At a club meeting last year I was given a very large multi-coloured umbrella and the topic was “Tell us about your umbrella”.
I must admit I could not think of a message then but the obvious one is about PROTECTION though I do recall the ending of my Topic when I envisaged being in a fight and brandishing it like John Steed from the Avengers and shoving the pointed end of the umbrella somewhere where the sun doesn’t shine.
It was an interesting ending which got a laugh but maybe not quite the message I wanted to share.
7) Try not to UM and AH
If you feel an UM coming on just stop speaking for a second
Try to eradicate the superfluous language such as SO, YOU KNOW, LIKE etc
Toastmasters have an UM and AH counter.
8) Use a strong Clear Voice
Make sure everyone in the meeting can hear you, do not shout, practise voice projection at home and aim your voice to the back of the room.
Try and develop variations in pace and volume.
9) Try not to speak too quickly
Nerves make us gallop along so consciously slow down your rate of delivery.
Try to use pauses.
You all know how effective and powerful pauses can be…………..long pause………………..……..don’t you!
10) Use gestures
You will not be holding any notes in your hand so you will be free to make meaningful gestures which enhance your talk but be careful not to wave your hands about in a distracting manner.
Having said that if you are concentrating on thinking of how to keep speaking it can be extraordinarily hard to think of gestures too and most people do not which is why you will stand out if you can master this.
Practise in front of a mirror or record a speech on camera.
11) Make eye contact
Try to look at various people in the audience so that everyone feels you are including them in your presentation.
My first ever Topics at National – I was not placed I was so scared I looked at the ceiling and made no eye contact with anyone.
12) Construct your speech
Easier said than done by try to construct your speech so that you have a strong introduction, a logical development of your ideas and if possible, a powerful finish.
Go out on a bang not a whimper.
People tend to remember the start and ending of a speech more than the middle.
13) Have some energy!
Put some of your vitality and exuberance into it.
Why others would get excited about your answer unless you are excited too, show some energy and passion.
Last night I went to an awesome concert and saw one of my favourite bands who I have liked since I was a teenager; I felt young again despite my arthritic joints….……. but I was never any good at rolling joints (DELIVER THIS TWICE ONCE BORINGLY AND REPEAT WITH GUSTO).
Audiences love speakers who show reveal a bit about themselves or show passion and enthusiasm.
Audiences are good at meeting you halfway; whatever you put out they will put back and more.
So take a risk, show the passion and energy but maybe don’t admit you rolled joints.
14) Be eccentric
Some of the best Topics are where speaker avoids a serious or conventional answer. Just think of how funny some of our Topics sessions have been; the more absurd or ludicrous answer the funnier it is and we tend to enjoy those Topics which have an element of humour.
At last years` National; the Topic was TIME, I managed to come 2nd and my speech was factual and possibly a bit dry whereas James McGinty took on a radically different approach by being light hearted, irreverent and brilliantly funny and was a worthy winner.
Humour always goes down well but often the humour can arise unexpectedly in a Topic; one could learn some witty one liners or jokes to insert into a Topic; I have tried that but I tend to forget them so rarely get a chance!
Last year at a club meeting I ended up doing a Topic on Transistors in electronic circuit boards; a rather dull subject so I pretended at one point to be electrons going one way then positive charges going the other way. It was unusual but it made some people smile and I like to think that it enhanced the speech.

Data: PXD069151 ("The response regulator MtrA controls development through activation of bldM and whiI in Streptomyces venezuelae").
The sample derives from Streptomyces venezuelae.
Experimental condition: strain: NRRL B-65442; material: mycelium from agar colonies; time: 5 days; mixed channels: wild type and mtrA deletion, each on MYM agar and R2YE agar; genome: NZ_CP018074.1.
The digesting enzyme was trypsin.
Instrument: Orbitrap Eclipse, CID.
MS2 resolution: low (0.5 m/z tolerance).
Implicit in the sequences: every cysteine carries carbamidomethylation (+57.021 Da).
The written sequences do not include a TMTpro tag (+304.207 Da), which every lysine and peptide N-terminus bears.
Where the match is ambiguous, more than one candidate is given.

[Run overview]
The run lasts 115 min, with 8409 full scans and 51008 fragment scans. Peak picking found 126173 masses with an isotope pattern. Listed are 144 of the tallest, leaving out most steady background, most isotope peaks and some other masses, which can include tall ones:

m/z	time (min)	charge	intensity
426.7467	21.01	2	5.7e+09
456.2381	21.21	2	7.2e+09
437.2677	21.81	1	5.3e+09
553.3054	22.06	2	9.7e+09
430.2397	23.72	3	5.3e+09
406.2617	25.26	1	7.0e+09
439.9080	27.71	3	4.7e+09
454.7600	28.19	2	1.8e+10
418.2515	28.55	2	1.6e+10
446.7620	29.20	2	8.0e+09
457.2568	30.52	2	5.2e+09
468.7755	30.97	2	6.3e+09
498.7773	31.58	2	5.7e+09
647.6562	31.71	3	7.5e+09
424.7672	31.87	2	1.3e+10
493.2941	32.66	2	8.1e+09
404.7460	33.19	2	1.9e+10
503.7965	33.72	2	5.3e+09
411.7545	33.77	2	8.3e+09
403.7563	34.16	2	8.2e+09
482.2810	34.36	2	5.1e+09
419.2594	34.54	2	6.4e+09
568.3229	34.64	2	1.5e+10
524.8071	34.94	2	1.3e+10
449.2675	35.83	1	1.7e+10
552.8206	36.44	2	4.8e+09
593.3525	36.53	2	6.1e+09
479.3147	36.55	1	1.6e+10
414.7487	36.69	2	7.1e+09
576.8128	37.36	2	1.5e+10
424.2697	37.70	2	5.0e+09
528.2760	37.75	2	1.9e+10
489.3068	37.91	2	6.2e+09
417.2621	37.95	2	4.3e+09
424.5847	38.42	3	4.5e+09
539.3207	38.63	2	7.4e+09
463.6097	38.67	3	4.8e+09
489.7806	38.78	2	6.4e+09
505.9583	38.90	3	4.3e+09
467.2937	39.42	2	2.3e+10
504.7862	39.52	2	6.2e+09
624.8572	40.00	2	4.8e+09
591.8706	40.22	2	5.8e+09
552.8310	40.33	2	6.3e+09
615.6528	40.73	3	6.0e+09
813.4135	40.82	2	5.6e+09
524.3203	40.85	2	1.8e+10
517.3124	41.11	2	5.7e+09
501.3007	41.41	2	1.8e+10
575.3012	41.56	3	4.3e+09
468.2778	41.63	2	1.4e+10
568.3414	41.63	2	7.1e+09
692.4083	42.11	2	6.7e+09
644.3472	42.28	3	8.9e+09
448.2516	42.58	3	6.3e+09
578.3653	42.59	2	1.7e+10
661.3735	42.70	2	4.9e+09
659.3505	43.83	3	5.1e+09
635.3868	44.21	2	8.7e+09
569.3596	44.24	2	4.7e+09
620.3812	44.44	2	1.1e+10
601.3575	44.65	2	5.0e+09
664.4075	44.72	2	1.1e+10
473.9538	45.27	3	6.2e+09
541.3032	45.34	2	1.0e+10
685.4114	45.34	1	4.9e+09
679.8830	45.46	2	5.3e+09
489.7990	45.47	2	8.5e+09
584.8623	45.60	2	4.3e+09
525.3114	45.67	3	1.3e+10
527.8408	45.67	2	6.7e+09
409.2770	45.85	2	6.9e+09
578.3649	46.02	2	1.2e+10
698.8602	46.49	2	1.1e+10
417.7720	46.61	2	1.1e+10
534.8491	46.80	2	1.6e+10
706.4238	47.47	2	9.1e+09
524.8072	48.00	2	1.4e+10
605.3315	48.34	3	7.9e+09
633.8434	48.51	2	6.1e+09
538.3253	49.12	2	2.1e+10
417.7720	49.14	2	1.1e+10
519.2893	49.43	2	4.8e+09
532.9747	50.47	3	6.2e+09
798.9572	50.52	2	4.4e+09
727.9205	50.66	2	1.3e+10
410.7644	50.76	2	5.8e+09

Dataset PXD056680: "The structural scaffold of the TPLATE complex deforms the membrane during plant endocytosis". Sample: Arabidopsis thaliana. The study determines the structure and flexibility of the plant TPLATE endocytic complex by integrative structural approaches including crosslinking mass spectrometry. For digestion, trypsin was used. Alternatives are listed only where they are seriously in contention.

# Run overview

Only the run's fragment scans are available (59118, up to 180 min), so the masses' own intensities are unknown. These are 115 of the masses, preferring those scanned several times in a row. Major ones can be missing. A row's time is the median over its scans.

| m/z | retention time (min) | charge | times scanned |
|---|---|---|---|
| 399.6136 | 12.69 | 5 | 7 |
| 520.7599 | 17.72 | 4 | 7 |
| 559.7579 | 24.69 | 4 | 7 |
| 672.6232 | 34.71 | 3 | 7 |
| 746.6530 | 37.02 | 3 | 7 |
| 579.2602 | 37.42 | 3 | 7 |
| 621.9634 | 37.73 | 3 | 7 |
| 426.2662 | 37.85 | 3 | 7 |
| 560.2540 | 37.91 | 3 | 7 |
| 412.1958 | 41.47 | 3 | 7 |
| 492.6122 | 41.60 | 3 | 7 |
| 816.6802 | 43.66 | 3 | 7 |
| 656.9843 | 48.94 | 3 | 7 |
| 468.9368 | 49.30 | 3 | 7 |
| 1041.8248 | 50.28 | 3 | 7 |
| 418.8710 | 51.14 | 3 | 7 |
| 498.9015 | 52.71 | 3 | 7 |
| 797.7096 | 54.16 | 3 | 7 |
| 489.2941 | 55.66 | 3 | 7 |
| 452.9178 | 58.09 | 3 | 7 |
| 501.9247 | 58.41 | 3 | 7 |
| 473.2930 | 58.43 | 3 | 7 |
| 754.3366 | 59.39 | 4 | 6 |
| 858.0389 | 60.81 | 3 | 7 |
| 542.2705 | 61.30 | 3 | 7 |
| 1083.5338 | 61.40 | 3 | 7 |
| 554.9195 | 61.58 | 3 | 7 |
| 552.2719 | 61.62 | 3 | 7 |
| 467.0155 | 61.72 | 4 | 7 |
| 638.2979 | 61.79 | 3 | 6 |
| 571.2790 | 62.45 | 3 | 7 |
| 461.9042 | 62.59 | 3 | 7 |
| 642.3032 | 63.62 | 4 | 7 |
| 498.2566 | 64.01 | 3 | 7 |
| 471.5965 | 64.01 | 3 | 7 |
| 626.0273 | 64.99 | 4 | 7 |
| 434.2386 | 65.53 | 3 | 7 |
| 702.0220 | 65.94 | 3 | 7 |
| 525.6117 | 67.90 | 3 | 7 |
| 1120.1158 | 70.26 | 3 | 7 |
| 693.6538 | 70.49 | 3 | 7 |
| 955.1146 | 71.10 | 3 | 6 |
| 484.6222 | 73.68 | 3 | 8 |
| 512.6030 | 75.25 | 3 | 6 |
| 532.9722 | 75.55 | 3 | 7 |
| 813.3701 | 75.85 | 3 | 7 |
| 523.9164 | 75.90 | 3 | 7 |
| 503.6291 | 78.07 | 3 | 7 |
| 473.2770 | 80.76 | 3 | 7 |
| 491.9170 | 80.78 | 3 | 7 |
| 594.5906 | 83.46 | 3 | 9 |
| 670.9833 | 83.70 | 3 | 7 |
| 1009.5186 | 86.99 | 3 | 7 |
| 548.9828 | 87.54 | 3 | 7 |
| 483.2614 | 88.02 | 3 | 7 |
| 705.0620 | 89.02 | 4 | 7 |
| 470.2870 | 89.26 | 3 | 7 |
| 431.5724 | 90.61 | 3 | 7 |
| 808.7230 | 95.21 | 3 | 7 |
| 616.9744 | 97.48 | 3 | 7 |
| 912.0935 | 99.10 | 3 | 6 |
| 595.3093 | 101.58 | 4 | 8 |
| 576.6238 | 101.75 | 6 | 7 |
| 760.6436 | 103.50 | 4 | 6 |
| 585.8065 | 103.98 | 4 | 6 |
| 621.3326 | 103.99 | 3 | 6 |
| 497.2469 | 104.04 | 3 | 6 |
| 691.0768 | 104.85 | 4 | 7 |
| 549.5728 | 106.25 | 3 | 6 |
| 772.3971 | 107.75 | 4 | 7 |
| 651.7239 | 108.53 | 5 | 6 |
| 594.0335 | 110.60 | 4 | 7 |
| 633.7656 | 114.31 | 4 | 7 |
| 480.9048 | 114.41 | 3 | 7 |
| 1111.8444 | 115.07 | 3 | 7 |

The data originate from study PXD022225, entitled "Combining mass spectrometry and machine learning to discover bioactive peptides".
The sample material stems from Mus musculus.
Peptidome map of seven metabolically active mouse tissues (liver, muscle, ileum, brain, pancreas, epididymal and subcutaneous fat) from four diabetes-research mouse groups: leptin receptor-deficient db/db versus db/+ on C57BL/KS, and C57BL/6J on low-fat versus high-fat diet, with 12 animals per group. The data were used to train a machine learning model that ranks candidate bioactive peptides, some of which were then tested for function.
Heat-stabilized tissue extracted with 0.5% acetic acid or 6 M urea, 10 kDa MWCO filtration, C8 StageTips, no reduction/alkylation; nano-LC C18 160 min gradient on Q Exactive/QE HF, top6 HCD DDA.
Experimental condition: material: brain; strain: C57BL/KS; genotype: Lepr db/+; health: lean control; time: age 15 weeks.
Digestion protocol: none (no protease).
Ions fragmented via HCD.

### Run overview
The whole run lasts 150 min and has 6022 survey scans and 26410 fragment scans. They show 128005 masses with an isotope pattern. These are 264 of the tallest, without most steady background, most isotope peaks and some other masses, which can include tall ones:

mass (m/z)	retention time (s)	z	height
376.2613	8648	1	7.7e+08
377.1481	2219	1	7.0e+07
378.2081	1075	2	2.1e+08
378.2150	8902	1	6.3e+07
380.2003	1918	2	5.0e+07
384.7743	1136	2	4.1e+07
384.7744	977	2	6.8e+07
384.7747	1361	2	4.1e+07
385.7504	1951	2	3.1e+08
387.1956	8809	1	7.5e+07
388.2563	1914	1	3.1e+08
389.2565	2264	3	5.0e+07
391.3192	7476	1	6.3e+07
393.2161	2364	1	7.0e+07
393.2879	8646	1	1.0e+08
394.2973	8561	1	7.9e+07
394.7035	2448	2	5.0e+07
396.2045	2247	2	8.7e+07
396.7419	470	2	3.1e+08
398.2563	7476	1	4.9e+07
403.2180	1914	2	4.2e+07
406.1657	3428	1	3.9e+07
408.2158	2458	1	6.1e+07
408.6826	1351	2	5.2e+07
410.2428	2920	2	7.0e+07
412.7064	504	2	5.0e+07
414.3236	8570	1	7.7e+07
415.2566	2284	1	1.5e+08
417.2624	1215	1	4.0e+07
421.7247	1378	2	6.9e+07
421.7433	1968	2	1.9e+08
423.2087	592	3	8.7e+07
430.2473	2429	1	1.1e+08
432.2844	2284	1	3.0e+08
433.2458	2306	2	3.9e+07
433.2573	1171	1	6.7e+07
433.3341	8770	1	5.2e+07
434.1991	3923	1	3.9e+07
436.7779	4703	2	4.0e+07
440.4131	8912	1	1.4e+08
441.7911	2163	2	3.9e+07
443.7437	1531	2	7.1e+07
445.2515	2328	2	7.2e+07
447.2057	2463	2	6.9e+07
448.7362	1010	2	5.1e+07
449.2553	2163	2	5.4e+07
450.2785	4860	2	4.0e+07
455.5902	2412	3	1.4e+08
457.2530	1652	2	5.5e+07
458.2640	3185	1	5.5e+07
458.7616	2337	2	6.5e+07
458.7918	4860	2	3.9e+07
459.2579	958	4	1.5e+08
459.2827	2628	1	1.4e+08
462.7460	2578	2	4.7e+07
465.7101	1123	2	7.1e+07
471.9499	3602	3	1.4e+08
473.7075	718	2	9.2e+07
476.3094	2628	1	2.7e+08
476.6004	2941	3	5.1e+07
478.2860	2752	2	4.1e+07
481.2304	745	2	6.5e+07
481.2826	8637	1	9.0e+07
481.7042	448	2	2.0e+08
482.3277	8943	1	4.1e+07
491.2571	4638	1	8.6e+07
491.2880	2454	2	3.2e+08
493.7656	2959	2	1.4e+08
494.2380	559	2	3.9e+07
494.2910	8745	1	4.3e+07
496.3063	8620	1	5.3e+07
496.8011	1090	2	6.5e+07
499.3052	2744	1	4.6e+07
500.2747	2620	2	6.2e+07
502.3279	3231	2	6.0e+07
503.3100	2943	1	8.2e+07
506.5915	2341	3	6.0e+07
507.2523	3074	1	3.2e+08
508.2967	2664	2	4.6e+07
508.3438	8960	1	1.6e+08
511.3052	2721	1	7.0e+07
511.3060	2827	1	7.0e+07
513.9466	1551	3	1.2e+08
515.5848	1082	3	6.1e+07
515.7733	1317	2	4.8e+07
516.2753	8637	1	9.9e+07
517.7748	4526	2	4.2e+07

15) Be prepared do some research!!
Read and study.
The more you read the more you know and something you have read about may crop up in a Topic.
Look at a list of Topics ( there are lots on the Internet) and think about them; maybe 5 minutes a day, it may seem like swatting but it really works and is not time consuming, you can do it when out walking, in a queue , in fact anywhere.
Maybe note the Topics asked at the club; write them down and think how you would have answered them.
It could be your favourite book; film, song, country to visit, colour.
Who would you invite to a dinner party and why
What is your most annoying habit?
If you could go back in time which year or age would you go back to and why
Is a little white lie ever OK
Is Money a blessing or curse?
OK I admit that the list is endless and you cannot think of everything but it helps; there may be a link or common thread to something you have considered.
16) Know when to stop
Try not to ramble through a long conclusion; recap your answer and the main points of your speech and try and finish with a punchy ending
17) Keep doing Topics
Keep practising; the more you do the less nervous you will become, the easier you will find it and the more you will enjoy it do not be shy; if necessary beg or maybe bribe the Topics Chair to give you a Topic.
18) Smile and Enjoy it
If you get stuck try smiling at your audience; maybe not like Gordon Brown but do try it is very relaxing for speaker and listener but above all try and enjoy the whole experience.
If that seems like a lot of things to think about when you only have seconds to prepare you are not alone.
I would advise you choose which technique you like best and watch and learn from others and like trying to learn to juggle start with two rolled up socks and not on a unicycle with chainsaws and flaming torches.
My initial suggestions:-
- Write down some personal narratives
- Try standing for 10 seconds before speaking even if you know exactly how you are going to start.
- Do this to get used to it in order to prepare yourself for those occasions when you are not sure how to start
- Add more Topics subjects by thinking of them and add them to your repertoire; try 10 minutes every day; safe environment, give yourself a random topic and practise in front of a mirror and see if you can keep going for 2 minutes.